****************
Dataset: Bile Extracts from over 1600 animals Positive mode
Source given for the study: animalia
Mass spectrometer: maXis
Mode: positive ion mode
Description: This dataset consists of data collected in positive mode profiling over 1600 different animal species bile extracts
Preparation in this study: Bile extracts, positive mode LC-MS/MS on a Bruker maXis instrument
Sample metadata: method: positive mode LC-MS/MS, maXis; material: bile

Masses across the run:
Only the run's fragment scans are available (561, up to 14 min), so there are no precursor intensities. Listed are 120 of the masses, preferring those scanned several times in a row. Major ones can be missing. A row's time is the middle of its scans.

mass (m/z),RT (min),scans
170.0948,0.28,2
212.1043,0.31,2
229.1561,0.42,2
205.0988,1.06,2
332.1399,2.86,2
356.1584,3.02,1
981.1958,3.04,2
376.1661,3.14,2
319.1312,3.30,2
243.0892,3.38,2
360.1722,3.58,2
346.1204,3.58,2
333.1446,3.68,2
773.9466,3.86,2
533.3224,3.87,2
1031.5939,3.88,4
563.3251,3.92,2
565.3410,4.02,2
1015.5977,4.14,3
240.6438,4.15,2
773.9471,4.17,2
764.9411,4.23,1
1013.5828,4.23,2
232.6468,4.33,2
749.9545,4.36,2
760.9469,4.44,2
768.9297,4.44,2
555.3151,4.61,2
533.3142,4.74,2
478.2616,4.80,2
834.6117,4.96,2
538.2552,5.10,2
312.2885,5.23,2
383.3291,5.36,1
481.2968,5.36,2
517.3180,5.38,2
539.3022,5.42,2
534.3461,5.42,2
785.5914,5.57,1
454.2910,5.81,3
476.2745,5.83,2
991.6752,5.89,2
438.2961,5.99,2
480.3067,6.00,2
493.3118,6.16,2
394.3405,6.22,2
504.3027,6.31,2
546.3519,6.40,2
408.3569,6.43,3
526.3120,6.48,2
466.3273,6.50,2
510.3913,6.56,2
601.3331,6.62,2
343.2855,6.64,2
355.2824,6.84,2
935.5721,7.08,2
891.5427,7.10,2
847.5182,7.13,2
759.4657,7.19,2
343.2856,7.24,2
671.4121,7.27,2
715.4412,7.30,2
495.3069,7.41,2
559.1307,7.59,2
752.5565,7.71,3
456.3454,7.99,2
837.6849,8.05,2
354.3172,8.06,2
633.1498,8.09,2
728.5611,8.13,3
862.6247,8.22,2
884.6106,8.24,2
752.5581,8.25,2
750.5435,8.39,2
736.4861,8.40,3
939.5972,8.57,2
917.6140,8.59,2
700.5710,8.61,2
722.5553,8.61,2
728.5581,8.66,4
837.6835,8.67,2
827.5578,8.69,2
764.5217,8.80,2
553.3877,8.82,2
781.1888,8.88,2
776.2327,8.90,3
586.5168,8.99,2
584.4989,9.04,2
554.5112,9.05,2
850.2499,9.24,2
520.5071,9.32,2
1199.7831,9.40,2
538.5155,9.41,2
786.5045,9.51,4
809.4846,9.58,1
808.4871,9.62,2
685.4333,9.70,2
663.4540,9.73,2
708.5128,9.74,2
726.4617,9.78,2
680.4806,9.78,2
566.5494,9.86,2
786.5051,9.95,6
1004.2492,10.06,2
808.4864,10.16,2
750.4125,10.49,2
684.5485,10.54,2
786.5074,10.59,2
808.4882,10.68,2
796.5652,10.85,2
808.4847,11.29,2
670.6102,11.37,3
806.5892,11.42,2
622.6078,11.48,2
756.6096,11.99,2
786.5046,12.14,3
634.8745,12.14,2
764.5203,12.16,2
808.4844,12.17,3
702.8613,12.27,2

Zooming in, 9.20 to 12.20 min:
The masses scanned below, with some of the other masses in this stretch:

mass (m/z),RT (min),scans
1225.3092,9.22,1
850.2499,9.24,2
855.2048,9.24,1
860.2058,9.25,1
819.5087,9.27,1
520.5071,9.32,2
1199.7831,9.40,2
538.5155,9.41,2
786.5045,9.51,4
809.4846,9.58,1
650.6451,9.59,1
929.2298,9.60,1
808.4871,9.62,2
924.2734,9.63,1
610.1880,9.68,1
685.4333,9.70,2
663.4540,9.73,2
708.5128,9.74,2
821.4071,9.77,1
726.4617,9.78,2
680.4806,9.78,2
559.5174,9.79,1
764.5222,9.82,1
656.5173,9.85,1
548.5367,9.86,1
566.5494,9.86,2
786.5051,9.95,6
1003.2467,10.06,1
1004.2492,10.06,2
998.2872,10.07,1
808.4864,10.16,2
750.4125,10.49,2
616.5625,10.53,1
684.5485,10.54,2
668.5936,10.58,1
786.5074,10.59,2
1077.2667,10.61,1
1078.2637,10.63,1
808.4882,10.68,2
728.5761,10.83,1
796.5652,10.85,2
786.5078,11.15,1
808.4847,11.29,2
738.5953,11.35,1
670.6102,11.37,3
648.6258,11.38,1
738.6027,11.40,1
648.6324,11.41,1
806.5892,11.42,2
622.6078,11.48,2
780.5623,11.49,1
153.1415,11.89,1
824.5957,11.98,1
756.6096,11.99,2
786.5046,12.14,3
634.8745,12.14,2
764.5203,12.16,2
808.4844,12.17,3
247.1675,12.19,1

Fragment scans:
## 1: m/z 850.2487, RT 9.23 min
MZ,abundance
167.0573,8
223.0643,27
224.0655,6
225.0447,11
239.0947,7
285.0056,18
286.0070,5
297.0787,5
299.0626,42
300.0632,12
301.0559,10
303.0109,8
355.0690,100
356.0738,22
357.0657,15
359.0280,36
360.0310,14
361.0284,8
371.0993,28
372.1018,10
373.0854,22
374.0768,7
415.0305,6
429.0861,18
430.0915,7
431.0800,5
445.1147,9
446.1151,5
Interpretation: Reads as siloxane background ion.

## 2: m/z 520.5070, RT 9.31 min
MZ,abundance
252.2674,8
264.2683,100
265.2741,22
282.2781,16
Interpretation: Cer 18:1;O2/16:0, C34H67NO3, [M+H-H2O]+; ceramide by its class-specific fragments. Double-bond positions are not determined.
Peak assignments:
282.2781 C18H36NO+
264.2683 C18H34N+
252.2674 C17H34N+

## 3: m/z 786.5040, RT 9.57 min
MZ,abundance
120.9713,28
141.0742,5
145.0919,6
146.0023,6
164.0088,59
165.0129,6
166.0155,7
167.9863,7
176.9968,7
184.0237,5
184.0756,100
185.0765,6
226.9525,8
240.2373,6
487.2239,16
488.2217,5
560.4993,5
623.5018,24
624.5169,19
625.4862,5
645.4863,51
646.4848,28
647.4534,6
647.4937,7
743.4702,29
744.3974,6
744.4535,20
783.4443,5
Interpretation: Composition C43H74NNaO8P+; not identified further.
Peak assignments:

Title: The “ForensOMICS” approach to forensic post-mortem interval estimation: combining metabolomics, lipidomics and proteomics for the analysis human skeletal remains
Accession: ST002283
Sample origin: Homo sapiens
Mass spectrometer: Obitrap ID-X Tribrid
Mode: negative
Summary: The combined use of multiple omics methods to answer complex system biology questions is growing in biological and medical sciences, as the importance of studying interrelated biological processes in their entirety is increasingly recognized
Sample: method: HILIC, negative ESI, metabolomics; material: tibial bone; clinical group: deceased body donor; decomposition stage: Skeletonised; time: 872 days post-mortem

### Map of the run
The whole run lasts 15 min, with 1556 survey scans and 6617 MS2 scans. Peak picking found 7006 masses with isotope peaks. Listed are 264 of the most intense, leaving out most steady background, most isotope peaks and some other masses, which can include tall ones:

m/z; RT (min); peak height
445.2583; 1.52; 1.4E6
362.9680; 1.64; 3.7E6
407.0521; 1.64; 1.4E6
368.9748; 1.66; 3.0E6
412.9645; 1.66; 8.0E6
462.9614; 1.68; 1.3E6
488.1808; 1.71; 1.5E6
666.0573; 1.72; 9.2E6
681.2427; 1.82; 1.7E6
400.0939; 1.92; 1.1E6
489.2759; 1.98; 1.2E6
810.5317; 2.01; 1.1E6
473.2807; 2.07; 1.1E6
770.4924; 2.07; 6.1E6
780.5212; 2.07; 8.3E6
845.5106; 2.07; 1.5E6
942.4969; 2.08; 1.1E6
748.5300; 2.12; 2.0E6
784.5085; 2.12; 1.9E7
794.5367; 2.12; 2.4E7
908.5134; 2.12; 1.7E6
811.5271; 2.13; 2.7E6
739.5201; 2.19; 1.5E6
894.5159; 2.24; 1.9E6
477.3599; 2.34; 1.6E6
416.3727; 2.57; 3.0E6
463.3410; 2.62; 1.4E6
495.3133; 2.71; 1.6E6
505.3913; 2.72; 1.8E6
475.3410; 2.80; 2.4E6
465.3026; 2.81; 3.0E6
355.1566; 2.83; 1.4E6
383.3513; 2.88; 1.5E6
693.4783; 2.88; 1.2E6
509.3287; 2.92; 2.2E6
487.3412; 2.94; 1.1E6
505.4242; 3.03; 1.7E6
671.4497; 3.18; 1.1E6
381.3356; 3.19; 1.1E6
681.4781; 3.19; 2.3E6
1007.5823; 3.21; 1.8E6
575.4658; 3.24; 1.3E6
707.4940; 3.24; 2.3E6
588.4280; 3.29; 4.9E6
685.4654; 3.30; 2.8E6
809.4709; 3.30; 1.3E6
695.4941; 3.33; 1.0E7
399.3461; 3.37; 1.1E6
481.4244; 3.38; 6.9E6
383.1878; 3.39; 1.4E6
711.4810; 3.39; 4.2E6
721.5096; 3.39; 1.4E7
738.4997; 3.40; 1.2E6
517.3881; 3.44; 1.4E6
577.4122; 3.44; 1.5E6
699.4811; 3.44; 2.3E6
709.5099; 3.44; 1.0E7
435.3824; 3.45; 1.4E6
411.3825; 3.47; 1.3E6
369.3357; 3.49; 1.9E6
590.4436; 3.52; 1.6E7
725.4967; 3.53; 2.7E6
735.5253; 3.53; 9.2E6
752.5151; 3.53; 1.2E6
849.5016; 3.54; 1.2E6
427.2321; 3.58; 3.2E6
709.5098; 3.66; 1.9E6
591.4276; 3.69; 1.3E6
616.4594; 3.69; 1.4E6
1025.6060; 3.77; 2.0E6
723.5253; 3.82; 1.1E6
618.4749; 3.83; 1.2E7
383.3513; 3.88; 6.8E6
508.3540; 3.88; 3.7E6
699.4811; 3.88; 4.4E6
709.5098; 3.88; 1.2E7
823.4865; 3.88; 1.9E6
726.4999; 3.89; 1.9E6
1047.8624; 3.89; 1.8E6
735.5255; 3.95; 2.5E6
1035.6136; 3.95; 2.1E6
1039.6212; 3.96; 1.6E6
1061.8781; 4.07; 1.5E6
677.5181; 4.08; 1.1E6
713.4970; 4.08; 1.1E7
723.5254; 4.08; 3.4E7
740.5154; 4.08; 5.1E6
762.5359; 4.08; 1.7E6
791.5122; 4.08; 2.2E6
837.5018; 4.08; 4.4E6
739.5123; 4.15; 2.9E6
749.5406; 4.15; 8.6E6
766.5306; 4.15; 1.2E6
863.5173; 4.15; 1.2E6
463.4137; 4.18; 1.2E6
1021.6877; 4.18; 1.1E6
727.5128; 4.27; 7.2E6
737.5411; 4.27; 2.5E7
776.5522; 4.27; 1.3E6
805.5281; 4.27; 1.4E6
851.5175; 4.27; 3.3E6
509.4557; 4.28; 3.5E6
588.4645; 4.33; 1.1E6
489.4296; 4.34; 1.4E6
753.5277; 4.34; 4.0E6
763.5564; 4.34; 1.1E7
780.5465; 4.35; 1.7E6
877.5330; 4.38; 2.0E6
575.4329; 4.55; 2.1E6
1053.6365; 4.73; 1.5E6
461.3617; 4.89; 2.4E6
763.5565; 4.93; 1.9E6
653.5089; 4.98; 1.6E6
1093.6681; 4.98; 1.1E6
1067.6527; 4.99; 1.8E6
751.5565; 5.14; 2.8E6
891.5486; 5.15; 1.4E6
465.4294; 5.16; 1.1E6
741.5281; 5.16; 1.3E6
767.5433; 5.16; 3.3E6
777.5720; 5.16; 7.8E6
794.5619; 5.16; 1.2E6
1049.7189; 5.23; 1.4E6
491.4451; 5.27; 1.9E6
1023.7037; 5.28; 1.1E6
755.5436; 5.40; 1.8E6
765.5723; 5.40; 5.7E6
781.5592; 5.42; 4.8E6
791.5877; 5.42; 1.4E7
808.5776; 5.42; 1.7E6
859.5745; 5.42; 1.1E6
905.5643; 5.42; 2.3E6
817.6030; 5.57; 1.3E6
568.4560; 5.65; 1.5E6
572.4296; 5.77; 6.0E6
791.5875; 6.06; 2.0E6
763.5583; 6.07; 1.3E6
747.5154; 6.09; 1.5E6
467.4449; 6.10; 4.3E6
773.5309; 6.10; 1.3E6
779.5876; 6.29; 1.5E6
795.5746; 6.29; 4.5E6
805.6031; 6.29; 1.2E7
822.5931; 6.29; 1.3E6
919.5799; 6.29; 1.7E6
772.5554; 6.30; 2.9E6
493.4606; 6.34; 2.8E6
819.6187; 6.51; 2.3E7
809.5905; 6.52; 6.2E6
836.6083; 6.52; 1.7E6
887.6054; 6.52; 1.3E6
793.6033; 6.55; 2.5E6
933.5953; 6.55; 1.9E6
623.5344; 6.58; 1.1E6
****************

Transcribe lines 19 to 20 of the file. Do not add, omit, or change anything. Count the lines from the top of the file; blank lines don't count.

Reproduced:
319.1312,3.30,2
243.0892,3.38,2